A Journal of chimeras (brief postings that vanish)

Copyright Mel. White, 2011-2020

Thursday, October 15, 2015

Back in Cairo

The ship's Internet turned out to be too unreliable to upload posts, which means that I will be uploading various posts and notes later this week.  I burned up ALL of my International data usage (not hard to do when you're the Geek Princess) and was left with the occasional small bits of free Internet via the ship's satellite.  It was slow... almost as slow as some of the fast modems of 30 years ago.

A good story needs photos, don't you think?

So here we are, back in Cairo, at the Mena House Hotel.  It's just after sunset, and that's Khafre's pyramid sitting on the plateau behind us, dividing the dark land from the indigo sky.  We can't see the Sphinx from here, but I know it's watching us.  The hotel sound system is playing classical music with an oriental theme.  I can't identify either the piece or the composer, but it's a violin arabesque that flits and echoes around the walls of the 2nd floor lobby balcony where I'm sitting and typing.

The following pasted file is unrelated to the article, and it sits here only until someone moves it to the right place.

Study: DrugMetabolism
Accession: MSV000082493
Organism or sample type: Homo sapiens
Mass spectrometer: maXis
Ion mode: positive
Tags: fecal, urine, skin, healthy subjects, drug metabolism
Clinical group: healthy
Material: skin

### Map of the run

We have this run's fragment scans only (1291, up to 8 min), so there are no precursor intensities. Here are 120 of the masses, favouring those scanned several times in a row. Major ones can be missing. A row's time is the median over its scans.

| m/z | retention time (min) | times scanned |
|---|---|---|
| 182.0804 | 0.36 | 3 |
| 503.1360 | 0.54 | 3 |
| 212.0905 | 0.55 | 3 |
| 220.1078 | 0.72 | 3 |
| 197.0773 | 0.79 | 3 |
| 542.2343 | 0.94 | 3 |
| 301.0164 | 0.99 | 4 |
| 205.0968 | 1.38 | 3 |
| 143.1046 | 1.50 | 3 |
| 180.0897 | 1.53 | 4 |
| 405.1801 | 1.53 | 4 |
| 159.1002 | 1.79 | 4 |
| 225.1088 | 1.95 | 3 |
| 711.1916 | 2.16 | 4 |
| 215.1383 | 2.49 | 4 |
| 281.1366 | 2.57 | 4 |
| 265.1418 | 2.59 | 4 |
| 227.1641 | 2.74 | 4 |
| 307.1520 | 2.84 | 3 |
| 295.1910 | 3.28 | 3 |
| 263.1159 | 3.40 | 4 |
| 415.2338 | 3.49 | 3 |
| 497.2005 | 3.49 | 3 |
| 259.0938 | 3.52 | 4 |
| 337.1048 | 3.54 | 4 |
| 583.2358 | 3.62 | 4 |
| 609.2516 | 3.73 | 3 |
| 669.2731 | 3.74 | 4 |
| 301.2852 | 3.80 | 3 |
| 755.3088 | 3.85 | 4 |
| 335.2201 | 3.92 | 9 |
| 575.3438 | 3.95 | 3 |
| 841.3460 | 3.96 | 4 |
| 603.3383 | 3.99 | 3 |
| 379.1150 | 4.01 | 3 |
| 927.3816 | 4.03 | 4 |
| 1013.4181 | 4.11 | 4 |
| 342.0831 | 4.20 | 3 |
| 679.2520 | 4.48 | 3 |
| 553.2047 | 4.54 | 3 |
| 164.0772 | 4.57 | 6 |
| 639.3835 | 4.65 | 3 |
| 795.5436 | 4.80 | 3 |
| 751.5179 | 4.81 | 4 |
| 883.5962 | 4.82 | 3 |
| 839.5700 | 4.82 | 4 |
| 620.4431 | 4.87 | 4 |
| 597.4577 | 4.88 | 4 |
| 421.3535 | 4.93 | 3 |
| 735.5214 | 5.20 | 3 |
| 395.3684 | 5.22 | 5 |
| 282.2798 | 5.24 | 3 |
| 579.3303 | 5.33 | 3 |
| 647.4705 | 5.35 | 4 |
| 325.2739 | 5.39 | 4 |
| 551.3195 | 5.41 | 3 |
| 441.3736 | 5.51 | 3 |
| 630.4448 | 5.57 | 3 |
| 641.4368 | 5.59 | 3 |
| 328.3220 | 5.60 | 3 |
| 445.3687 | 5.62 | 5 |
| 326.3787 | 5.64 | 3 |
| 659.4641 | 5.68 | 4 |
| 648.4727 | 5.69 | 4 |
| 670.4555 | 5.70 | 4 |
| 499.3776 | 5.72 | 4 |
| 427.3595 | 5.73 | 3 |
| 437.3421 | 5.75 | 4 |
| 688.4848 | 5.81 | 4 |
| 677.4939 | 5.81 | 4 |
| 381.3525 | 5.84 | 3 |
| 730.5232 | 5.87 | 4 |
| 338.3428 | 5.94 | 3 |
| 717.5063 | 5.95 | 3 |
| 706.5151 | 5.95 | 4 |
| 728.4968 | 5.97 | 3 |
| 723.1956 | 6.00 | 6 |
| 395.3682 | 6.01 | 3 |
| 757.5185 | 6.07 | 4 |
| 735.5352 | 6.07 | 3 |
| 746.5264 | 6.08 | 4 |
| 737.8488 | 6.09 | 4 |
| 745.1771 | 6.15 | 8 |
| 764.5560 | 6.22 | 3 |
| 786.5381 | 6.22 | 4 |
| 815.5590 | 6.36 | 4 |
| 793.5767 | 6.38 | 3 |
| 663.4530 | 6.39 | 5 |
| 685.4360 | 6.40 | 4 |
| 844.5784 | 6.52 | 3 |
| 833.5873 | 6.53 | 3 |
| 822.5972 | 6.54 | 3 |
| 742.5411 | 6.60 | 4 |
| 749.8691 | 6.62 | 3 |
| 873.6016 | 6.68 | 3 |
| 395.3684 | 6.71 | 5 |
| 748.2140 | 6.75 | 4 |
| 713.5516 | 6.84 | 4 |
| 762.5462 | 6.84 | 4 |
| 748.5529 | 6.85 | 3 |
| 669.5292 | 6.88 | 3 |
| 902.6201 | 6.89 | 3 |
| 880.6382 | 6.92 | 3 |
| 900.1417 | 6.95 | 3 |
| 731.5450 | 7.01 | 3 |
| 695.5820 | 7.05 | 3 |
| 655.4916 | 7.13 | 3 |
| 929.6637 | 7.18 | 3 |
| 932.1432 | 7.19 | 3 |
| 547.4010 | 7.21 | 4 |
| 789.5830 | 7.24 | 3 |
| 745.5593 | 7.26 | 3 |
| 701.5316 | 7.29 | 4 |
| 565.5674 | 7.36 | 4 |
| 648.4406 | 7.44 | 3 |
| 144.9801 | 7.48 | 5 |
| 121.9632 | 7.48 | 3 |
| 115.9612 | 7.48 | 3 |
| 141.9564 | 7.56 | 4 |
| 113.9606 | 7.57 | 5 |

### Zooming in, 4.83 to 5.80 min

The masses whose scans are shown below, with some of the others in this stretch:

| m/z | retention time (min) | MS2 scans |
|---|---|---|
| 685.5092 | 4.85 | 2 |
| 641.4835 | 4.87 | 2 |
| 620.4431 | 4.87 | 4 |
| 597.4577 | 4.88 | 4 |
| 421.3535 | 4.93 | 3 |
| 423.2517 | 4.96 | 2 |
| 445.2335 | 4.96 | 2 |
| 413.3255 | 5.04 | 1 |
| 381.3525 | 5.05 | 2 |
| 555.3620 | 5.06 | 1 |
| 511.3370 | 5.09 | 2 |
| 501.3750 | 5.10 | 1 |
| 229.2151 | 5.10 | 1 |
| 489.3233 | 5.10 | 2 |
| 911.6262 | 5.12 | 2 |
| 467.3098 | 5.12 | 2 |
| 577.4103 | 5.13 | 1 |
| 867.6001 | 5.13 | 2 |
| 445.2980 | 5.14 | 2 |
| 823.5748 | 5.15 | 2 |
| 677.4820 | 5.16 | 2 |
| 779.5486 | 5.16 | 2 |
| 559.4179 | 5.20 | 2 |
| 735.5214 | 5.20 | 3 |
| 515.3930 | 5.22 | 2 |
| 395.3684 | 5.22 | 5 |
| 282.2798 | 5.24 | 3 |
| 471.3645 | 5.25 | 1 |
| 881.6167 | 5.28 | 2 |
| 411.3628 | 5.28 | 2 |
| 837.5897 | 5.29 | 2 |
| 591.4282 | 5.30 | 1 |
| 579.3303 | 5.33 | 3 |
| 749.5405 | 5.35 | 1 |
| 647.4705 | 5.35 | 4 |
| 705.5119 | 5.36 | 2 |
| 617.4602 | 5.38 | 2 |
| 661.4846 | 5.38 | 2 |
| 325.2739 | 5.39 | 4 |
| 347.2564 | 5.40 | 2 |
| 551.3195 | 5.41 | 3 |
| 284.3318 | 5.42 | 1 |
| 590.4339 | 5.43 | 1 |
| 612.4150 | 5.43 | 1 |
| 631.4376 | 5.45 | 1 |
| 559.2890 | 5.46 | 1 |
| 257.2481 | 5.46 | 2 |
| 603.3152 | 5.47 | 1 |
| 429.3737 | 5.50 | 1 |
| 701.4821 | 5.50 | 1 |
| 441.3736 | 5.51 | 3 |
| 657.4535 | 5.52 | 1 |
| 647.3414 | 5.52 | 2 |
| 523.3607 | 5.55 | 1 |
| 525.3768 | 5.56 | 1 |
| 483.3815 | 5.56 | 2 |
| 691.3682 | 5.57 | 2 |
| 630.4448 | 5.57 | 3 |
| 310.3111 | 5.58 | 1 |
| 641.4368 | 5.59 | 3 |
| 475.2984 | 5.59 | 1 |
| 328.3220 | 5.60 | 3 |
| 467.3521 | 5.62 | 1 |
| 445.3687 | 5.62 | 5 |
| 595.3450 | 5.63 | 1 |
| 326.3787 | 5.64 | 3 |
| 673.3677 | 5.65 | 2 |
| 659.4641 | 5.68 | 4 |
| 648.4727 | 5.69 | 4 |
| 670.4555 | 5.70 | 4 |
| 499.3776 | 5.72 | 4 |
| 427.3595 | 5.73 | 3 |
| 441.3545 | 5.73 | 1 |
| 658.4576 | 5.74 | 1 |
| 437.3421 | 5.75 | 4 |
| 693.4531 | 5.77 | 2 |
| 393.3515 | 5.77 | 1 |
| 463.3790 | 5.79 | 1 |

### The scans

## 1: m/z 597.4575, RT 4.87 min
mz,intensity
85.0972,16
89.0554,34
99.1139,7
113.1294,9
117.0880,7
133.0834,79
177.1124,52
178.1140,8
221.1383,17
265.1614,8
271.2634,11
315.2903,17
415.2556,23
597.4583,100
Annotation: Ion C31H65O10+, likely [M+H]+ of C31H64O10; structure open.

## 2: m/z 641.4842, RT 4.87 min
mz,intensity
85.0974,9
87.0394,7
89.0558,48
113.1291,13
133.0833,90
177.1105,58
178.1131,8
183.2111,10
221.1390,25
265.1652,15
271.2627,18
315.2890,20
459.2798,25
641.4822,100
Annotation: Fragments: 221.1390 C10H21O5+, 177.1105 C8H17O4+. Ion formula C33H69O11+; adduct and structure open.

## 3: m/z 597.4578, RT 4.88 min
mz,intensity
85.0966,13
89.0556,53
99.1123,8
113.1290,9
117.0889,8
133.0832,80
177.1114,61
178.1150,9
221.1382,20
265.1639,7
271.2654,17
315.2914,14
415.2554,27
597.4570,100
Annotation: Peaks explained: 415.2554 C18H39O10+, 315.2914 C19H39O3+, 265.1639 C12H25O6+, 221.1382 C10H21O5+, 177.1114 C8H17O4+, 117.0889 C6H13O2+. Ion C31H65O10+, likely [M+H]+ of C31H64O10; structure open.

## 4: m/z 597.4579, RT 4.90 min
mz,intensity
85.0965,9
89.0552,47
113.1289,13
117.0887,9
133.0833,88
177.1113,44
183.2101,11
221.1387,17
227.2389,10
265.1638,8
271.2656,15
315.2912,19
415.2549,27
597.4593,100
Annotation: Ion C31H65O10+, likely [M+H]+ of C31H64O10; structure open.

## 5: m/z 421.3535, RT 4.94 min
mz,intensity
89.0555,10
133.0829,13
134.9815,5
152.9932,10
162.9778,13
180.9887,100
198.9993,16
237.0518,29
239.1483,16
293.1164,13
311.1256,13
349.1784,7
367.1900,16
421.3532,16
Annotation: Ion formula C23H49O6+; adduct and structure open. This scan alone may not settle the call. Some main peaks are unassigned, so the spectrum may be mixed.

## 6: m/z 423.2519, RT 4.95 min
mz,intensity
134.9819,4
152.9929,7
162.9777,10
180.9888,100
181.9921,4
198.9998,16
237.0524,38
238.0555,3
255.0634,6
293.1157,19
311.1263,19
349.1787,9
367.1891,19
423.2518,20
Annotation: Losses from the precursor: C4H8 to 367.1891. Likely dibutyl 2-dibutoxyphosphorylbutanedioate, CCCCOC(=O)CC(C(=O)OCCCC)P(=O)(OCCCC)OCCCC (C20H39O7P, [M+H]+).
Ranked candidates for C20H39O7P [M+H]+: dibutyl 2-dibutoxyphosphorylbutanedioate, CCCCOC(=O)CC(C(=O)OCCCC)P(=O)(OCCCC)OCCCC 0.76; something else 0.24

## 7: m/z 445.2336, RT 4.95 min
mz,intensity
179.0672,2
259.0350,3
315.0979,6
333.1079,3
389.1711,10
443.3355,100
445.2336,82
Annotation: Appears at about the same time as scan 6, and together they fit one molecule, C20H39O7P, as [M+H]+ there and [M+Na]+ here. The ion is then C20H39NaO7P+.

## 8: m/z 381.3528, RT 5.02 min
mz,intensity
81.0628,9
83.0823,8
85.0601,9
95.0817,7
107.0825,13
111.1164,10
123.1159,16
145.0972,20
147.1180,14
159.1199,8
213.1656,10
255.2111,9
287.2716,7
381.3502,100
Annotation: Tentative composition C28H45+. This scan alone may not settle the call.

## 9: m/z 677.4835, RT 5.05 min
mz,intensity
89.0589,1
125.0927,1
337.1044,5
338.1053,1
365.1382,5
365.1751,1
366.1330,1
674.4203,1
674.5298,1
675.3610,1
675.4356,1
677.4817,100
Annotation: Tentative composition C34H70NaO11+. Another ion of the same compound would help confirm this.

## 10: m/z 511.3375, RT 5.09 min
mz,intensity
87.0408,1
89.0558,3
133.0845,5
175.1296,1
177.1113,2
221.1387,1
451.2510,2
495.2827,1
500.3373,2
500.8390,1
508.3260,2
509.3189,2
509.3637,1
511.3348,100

The grounds of the hotel are green and lush - there's several pools and the walks are lined with flowering plants.  Big fat bumblebees stumble and buzz contentedly here, and I saw the familiar pale green-white of a cabbage butterfly ghosting across the lawn.  You can even see the occasional scarab beetle, looking just like a piece of jewelry, trundling along on its way to an unknown destination.   There's not much traffic this weekend -- it's a four-day weekend here in Egypt and everyone who can has gone out of town.  The hotel grounds are quiet and fairly cool, although the temperature is hovering at 100.